According to Perez, emotional intelligence is the ability to master a range of “soft” emotional skills that enable people to be able to thrive, manage themselves and succeed at their work.

“It’s about being more connected to our emotions and the emotions of others, so we can handle situations with patience, insight and empathy,” she said, which of course aids in successful business practices, something that’s quickly evolving.

“Business travel is changing, attitudes toward work trips are changing and how people manage their work/life balance is changing,” Perez said.

Those traveling for business are becoming more responsive to experiences that foster human connection and provide deeper understanding from colleague to colleague, as well as between employees and guests.

In addition to the emotional intelligence modules, Crowne Plaza has also partnered with The School of Life to provide hotels in Europe with tangible service enablers to support connections like these. The items include destination postcards given to guests at check-in to connect colleagues and friends and family at home, and a Better Meetings box—a box of questions, games and activities to help guests have engaging and productive meetings.

“At Crowne Plaza, we believe that emotional intelligence training can drive strong customer loyalty. For example, we’re more likely to return to the same café every morning if the barista remembers our name rather than because they serve the best coffee,” Perez said.

The brand’s goal to deliver a more proactive, less scripted approach can be as simple as a short conversation with a guest, Perez explained, like helping them plan their route to work or booking a car, or just remembering a guest’s name.

“There’s a lot of science behind the use of a name. If we could see a brain scan, we’d see that a part of our brain lights up when we hear our name,” Perez said. It makes us feel recognized, validated and connected. What’s more, research shows that we tend to like people more when they use our names.”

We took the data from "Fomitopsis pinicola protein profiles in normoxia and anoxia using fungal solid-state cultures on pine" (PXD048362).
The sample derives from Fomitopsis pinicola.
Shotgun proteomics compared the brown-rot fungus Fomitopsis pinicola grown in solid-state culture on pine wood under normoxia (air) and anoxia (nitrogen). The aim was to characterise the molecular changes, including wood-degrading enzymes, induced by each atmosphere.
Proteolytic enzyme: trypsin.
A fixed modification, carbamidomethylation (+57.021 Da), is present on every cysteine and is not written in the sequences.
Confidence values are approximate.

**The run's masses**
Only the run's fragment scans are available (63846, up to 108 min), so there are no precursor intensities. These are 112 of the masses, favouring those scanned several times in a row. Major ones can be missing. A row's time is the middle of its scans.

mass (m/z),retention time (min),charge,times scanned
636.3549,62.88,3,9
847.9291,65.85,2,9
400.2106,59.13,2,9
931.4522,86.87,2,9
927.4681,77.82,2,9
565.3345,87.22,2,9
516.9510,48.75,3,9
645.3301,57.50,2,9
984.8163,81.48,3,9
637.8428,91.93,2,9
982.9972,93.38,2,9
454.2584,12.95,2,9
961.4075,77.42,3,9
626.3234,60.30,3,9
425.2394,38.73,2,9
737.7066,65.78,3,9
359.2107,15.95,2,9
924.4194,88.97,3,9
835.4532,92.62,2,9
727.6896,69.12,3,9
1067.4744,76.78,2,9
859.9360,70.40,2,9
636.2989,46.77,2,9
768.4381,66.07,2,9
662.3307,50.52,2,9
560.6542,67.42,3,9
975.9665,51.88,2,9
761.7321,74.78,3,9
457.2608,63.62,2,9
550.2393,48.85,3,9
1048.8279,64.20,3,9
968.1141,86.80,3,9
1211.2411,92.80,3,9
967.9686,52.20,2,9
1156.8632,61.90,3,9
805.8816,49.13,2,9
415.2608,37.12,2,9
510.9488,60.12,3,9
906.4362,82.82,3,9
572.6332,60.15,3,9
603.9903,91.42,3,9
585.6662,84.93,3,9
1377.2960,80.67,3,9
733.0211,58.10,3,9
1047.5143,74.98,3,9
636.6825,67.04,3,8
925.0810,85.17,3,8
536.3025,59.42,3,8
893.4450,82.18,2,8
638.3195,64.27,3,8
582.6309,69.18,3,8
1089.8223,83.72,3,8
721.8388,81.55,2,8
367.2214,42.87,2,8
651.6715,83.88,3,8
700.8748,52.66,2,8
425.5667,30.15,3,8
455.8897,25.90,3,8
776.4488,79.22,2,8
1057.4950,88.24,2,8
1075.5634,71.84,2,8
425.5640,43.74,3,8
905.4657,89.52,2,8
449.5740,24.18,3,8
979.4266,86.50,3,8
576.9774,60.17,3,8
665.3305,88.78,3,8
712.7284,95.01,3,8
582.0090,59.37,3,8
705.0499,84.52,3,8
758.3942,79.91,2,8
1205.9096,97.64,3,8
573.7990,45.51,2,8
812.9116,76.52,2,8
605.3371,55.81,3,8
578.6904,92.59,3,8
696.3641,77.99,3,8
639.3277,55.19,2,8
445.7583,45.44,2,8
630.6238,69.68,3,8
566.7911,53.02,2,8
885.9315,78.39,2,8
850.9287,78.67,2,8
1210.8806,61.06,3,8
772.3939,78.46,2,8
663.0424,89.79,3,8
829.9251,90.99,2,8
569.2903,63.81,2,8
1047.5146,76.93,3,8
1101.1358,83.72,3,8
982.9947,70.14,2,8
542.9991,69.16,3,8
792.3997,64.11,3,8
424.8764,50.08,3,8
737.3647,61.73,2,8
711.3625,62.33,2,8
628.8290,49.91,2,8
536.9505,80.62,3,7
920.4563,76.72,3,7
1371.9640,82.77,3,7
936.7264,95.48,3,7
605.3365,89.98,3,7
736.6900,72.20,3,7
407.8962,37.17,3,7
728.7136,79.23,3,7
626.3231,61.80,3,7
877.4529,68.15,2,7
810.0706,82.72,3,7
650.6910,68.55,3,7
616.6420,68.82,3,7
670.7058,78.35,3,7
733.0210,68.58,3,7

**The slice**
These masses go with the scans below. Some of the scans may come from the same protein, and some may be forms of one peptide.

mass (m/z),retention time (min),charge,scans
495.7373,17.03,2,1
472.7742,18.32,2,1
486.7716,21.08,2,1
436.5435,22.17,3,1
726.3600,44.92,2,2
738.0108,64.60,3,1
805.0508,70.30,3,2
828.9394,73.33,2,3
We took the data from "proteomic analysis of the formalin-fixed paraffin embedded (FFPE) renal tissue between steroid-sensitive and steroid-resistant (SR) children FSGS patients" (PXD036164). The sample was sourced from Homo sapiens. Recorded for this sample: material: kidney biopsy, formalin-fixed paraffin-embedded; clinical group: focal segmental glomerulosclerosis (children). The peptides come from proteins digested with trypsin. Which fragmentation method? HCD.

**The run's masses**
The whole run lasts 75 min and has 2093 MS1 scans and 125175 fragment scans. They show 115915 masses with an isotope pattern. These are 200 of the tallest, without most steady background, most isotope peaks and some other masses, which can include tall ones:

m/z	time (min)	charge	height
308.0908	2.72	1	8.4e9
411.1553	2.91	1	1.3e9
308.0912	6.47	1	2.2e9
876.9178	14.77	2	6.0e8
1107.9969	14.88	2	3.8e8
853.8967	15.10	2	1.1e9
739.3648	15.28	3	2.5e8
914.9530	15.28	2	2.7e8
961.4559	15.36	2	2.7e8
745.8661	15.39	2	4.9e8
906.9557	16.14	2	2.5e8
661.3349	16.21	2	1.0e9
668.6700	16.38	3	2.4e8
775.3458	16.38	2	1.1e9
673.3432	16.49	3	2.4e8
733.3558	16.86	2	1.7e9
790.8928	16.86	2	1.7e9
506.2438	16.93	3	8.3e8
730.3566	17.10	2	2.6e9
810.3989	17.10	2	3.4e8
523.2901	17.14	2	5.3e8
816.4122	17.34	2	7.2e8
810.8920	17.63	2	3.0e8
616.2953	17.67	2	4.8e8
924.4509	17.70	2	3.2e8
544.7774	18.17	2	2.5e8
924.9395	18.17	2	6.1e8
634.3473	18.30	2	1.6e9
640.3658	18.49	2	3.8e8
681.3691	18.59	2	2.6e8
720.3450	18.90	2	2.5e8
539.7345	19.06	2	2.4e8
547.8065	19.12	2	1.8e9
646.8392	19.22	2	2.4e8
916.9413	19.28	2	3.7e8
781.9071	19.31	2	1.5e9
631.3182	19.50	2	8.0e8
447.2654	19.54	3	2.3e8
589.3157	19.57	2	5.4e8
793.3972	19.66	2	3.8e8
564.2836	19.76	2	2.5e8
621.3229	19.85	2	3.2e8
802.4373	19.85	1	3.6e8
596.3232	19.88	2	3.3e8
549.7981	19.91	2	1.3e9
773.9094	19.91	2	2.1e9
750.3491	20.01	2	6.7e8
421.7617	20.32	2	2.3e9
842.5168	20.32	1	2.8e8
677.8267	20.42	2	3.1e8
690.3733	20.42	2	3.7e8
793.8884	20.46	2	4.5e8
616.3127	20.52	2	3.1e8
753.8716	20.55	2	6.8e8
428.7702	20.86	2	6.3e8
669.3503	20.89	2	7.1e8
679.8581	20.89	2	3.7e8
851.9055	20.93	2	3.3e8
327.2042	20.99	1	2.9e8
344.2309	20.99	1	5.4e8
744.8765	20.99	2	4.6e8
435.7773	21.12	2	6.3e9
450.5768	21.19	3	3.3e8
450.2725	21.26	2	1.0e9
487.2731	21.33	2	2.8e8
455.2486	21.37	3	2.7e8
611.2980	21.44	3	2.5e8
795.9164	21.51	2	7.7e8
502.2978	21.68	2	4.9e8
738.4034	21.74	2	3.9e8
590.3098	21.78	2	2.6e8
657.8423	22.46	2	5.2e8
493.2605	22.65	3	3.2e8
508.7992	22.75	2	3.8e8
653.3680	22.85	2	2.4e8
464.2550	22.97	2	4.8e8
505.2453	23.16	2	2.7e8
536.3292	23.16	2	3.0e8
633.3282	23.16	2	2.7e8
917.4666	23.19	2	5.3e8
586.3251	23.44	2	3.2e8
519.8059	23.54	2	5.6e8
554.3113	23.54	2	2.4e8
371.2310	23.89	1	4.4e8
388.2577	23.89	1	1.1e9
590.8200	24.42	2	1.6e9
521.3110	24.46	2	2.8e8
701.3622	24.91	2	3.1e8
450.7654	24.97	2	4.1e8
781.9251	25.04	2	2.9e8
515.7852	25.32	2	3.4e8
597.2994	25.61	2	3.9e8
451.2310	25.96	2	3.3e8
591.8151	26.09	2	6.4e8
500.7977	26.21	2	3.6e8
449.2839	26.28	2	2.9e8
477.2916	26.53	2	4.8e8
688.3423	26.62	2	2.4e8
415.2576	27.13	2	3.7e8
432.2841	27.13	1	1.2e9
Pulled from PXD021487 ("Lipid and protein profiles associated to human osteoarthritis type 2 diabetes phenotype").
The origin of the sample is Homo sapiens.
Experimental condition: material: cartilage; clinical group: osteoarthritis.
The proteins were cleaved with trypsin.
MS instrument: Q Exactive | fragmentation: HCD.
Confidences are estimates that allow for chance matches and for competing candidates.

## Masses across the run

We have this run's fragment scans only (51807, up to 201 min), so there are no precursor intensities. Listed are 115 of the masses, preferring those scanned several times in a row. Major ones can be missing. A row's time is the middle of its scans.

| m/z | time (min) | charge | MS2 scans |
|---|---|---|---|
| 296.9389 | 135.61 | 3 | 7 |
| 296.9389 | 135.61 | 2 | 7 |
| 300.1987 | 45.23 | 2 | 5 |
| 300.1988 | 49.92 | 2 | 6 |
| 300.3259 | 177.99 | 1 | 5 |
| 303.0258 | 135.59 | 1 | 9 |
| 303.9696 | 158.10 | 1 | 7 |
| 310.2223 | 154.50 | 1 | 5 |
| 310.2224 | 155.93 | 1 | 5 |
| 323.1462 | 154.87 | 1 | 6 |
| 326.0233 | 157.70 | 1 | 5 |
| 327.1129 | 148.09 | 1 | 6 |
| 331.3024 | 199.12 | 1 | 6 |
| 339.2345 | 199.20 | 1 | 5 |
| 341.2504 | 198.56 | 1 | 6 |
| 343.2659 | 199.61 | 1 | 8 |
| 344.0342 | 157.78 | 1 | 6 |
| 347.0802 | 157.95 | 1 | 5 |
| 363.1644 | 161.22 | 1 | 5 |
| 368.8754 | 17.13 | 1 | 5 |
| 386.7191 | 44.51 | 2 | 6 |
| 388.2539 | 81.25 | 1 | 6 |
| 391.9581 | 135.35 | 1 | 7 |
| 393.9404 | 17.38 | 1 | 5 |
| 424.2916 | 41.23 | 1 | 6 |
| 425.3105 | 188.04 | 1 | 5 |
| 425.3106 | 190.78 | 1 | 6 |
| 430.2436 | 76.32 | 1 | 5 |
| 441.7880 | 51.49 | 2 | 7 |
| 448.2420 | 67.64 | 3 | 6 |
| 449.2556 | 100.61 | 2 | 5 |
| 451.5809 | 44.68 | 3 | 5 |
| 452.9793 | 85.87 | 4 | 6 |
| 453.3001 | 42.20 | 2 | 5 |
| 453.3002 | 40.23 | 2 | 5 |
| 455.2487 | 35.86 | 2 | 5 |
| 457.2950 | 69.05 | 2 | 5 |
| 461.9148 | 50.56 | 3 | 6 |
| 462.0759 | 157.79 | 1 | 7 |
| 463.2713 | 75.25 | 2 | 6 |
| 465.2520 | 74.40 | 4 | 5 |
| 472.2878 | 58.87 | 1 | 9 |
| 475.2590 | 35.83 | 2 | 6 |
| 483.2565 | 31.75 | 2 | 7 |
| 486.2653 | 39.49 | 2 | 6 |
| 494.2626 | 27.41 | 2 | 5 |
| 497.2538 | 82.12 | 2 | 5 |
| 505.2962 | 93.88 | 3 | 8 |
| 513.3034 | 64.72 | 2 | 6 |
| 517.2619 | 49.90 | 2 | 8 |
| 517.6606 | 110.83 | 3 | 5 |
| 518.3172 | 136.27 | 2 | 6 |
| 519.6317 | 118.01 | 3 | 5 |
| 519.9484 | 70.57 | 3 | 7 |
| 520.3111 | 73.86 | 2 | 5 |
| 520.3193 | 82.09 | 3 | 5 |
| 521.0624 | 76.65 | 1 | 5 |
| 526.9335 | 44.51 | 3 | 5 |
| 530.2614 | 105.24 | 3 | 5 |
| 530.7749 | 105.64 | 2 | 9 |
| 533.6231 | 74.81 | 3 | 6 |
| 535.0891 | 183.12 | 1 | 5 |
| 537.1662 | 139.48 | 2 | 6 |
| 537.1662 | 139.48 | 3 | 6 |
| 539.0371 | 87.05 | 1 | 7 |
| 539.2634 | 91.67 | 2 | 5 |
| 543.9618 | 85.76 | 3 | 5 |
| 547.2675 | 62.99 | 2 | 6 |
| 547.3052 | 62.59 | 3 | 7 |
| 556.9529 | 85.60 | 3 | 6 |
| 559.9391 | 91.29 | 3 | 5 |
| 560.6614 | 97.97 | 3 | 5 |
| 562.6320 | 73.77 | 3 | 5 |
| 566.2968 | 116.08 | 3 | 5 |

Crowne Plaza is implementing other programs as well to redefine business travel and foster an approachable workspace, including a new room and lobby concept, WorkLife Room and Plaza Workspace, respectively. Perez said these will be rolled out at flagship Crowne Plaza hotels globally.

“Business travel places a lot of demands on us by others and by ourselves—and yet it also gives us the opportunity to think clearly about the particular goals, anxieties and direction we seek at work—when the right environment encourages it,” Perez said.

Crowne Plaza has run trials of the program in the U.K. and Ireland, including properties in Leeds, Manchester City Centre, Newcastle Stephenson Quarter and Dublin Blanchardstown. Compared with previous years, overall service scores grew by at least four percentage points and overall experience scores grew by up to 5%.

“To do our jobs well in the modern working world, we don’t need big muscles or to be supremely obedient; we need to be happy, engaged and properly understood,” she said. HB